Some of the other answers may have already give you some suggestions, and here is one further. Be bold, open and honest; here are 3 example opening statements:

  • Our relationship is affecting x, y and z for me and I suspect it’s not ideal for you either? Would you be willing to work on making it more functional? Here’s an approach we could use….

  • Who is your best relationship with at work? What difference would it make to you and your work if our relationship was like that one? Would you be willing if we could start over and take some steps to making it that great?

  • I recently attended a webinar about Building Effective Workplace Relationships and it’s got me thinking about our relationship. Would you be up for reflecting on what works and what doesn’t in order to see if together we can improve it?

 

Q5. How can I deal with someone being disrespectful and breaking rules?

 

Your choice of language of ‘deal with’ someone leads me to wonder about the nature of this relationship. I hear frustration in your question and wonder what is at risk to you if this person does not follow ‘the rules’?  I encourage you to work through Tips 1 to 3, with particular focus on your judgement of them and starting to build a platform of belief in them. Your relationship sounds fractured at the moment, so starting with building compassion and understanding is critical. If you choose to ‘deal with’ them, you are trying to change them and they are most likely to resist with equal force, becoming more disrespectful and breaking more rules. Change your pattern of interaction by changing your own beliefs, words and actions first.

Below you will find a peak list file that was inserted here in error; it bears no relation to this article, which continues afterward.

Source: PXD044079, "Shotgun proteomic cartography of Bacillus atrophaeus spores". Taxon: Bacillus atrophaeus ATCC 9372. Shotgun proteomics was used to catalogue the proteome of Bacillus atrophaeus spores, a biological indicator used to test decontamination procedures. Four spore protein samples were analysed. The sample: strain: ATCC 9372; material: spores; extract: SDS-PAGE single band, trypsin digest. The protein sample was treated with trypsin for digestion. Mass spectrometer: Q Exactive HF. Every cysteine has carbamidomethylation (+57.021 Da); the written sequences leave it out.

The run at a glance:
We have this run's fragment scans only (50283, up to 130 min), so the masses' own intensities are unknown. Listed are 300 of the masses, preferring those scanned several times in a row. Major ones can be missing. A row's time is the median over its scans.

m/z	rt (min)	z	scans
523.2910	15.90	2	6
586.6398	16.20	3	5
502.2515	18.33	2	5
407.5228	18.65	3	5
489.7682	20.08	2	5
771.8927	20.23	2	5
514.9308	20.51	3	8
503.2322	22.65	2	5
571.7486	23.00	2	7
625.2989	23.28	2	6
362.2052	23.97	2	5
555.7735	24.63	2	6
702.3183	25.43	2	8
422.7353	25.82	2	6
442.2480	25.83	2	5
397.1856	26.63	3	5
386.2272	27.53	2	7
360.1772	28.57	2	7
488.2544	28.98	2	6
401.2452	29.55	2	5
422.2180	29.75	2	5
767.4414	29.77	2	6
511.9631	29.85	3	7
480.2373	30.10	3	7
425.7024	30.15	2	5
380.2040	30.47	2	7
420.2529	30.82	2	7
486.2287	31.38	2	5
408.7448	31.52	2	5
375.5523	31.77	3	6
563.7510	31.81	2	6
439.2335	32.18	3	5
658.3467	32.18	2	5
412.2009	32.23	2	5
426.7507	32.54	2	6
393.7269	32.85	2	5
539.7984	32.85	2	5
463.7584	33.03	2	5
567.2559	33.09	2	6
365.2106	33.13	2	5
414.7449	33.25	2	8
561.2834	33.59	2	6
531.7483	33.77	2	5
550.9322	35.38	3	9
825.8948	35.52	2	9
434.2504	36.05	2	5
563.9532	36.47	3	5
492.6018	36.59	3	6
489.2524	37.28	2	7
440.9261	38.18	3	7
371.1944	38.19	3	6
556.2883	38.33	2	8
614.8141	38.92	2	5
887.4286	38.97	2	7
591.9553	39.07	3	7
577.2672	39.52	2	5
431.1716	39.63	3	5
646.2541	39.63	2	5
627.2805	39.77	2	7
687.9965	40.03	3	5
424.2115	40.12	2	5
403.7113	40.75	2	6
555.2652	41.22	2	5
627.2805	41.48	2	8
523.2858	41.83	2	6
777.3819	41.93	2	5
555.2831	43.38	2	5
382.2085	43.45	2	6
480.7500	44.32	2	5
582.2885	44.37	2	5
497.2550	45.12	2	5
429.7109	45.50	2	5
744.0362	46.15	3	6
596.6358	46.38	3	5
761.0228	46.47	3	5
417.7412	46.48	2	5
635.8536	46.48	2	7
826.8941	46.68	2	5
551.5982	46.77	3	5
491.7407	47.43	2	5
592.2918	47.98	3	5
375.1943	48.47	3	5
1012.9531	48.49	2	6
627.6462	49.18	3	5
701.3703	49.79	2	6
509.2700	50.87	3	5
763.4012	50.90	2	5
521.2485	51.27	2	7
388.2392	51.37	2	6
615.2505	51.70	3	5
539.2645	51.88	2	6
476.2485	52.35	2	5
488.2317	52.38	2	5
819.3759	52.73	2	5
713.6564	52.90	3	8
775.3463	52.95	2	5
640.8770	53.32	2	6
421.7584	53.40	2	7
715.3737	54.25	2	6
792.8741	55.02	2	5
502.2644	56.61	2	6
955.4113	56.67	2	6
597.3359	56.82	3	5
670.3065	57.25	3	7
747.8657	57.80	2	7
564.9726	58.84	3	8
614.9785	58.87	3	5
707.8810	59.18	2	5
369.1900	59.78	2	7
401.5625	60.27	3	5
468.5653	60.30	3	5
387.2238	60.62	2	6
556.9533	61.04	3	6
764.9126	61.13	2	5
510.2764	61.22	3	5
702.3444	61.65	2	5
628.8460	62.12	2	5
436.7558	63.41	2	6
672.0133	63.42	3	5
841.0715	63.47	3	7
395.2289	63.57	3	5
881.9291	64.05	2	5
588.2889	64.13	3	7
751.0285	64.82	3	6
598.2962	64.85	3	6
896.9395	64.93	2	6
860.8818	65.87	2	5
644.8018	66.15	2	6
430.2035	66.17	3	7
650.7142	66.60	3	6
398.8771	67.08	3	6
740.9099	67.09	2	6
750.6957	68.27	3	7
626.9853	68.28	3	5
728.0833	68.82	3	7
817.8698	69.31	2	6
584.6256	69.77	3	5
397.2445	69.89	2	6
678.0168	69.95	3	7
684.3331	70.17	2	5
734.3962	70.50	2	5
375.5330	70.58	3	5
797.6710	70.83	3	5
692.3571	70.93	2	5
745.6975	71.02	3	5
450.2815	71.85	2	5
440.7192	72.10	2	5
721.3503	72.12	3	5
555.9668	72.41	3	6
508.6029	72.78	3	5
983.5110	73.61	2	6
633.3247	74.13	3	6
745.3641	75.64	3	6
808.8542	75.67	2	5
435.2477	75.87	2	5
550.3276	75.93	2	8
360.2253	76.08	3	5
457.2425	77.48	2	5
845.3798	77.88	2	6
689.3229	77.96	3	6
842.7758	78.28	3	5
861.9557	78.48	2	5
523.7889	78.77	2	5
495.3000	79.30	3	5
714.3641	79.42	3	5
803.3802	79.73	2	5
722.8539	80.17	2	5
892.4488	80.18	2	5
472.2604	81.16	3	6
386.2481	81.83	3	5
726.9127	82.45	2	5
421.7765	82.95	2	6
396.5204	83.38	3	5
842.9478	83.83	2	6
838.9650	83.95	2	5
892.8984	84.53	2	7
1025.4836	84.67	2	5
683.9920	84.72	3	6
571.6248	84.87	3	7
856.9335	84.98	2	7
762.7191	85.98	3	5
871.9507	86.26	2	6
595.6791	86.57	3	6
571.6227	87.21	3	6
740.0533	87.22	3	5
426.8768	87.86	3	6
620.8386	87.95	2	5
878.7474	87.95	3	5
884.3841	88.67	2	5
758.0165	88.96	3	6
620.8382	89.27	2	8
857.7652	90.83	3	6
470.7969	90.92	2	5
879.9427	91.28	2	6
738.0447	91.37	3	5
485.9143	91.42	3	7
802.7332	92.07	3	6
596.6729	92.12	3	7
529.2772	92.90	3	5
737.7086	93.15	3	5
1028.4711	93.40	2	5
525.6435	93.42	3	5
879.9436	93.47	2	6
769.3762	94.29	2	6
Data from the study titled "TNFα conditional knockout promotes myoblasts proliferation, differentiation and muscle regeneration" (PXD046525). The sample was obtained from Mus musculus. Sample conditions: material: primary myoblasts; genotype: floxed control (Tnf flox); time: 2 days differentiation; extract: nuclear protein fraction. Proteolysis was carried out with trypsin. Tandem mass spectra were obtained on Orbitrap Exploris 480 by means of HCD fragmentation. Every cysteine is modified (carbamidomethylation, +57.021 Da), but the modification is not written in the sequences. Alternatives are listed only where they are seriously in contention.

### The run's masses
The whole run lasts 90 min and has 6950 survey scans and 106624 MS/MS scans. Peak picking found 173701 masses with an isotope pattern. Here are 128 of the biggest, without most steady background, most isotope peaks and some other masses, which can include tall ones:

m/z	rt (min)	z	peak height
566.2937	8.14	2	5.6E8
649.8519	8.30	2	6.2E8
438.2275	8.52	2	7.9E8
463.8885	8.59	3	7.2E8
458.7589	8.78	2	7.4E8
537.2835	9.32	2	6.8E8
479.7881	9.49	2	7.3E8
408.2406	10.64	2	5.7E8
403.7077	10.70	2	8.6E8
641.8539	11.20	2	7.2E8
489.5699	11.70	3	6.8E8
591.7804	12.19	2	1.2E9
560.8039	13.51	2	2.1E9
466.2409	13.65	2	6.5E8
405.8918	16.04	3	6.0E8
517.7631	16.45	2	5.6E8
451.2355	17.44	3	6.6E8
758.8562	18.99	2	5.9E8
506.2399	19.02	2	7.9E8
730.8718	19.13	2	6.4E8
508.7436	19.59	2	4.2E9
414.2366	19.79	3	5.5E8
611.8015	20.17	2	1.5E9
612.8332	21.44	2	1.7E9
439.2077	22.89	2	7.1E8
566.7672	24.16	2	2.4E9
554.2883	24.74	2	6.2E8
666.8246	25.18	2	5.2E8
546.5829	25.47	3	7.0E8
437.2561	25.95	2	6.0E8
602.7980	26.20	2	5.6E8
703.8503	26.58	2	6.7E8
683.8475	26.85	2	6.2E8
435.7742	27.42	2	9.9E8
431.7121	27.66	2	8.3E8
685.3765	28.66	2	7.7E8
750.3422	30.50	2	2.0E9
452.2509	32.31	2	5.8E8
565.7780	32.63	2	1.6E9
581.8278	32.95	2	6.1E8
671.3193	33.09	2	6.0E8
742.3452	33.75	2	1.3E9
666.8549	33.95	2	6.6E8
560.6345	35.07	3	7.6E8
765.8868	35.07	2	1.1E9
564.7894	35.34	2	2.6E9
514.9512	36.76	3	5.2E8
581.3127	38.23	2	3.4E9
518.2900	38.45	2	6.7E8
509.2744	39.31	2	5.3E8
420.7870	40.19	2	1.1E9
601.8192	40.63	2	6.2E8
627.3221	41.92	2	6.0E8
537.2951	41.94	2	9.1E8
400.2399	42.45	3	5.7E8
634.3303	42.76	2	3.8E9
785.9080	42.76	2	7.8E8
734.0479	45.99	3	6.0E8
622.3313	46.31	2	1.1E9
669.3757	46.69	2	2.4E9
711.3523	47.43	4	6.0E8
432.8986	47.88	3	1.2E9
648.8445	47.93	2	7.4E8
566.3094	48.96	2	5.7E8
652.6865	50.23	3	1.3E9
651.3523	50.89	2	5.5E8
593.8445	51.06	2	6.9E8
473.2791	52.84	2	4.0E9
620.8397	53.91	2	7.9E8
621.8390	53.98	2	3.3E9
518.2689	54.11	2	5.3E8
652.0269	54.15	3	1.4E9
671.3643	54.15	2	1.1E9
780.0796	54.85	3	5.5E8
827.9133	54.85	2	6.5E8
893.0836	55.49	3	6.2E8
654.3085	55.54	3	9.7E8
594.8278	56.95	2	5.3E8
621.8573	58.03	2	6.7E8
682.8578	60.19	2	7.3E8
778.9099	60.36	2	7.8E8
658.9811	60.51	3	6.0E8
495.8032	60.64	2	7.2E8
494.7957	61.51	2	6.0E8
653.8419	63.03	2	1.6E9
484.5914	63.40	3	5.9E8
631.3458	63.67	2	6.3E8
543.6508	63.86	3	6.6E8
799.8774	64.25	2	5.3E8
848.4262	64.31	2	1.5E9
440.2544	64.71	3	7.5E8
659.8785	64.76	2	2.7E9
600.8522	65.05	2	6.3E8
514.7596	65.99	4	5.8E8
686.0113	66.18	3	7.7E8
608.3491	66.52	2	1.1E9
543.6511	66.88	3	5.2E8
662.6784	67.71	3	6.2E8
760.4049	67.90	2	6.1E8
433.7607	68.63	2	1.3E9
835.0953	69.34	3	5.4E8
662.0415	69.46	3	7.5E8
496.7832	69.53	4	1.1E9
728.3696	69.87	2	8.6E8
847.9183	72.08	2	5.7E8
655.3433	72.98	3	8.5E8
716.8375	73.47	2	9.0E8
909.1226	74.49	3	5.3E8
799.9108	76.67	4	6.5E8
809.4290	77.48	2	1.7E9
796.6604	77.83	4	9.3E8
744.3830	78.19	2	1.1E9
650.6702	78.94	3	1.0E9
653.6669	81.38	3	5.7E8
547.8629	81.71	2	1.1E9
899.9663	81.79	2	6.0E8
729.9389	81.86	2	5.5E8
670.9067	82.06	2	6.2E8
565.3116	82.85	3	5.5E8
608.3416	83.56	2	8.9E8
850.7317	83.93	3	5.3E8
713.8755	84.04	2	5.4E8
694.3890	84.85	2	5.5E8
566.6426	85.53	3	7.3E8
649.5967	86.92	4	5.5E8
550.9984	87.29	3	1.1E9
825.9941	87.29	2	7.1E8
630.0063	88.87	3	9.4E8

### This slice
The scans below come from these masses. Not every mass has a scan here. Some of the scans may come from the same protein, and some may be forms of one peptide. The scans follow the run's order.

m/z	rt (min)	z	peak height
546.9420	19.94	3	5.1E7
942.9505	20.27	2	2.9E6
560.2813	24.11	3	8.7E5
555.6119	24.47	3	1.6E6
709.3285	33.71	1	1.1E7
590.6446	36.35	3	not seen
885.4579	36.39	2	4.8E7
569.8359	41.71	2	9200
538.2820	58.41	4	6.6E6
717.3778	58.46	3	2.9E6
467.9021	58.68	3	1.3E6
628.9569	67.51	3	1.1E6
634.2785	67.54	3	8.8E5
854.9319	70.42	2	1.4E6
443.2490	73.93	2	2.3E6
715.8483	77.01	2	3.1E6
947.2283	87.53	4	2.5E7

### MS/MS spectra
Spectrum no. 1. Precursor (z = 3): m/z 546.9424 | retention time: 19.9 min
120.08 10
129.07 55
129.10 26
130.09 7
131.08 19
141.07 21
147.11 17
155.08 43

Q6. Does there become a point when you need to accept that the relationship will never work?

 

Possibly but at work, if it is a fractured relationship and you stop investing in it, this can result in either party leaving their job and at worst, their company. So before getting to this point, it’s important to give the relationship attention, intention, curiosity and courage. See the answers to Q1 to Q4 to see if they help. And if it does come to ending the relationship, see the answer to Q8.

 

 

Q7. How can I manage a relationship, for example with my manager, when it is fractured and I’m feeling too scared to talk to them?

 

I’m going to assume that you’ve worked through Tips 1 to 3. Preparing for Tip 4 and the questions you want to to ask of your manager sounds key: 

  • Create questions which will remove your fear of them or of what you believe they might do to you. 

  • Perhaps seek out someone who has a good relationship with your manager to help you frame your questions. 

  • Work on building both confidence and some skills to have the conversation you want. It requires courage and belief.

  • Alongside this, it can be supportive to do some worst case scenarios and to focus on what’s scary.  Ask yourself what’s a potential reality and what’s an imagined perception. Ask yourself ‘Who or what can help me eradicate my imagined perception and help build the courage to speak?’ Fear is always connected to ‘future loss’. What are you worried that you are going to lose?

 

Q8. What do you do if you currently have a fractured relationship, that you know is coming to an end soon. Is it worthwhile to invest building it when there is an 'expiry date’?

 

Try thinking about it as ‘ending well’ rather than ‘building it’ for the following 4 reasons: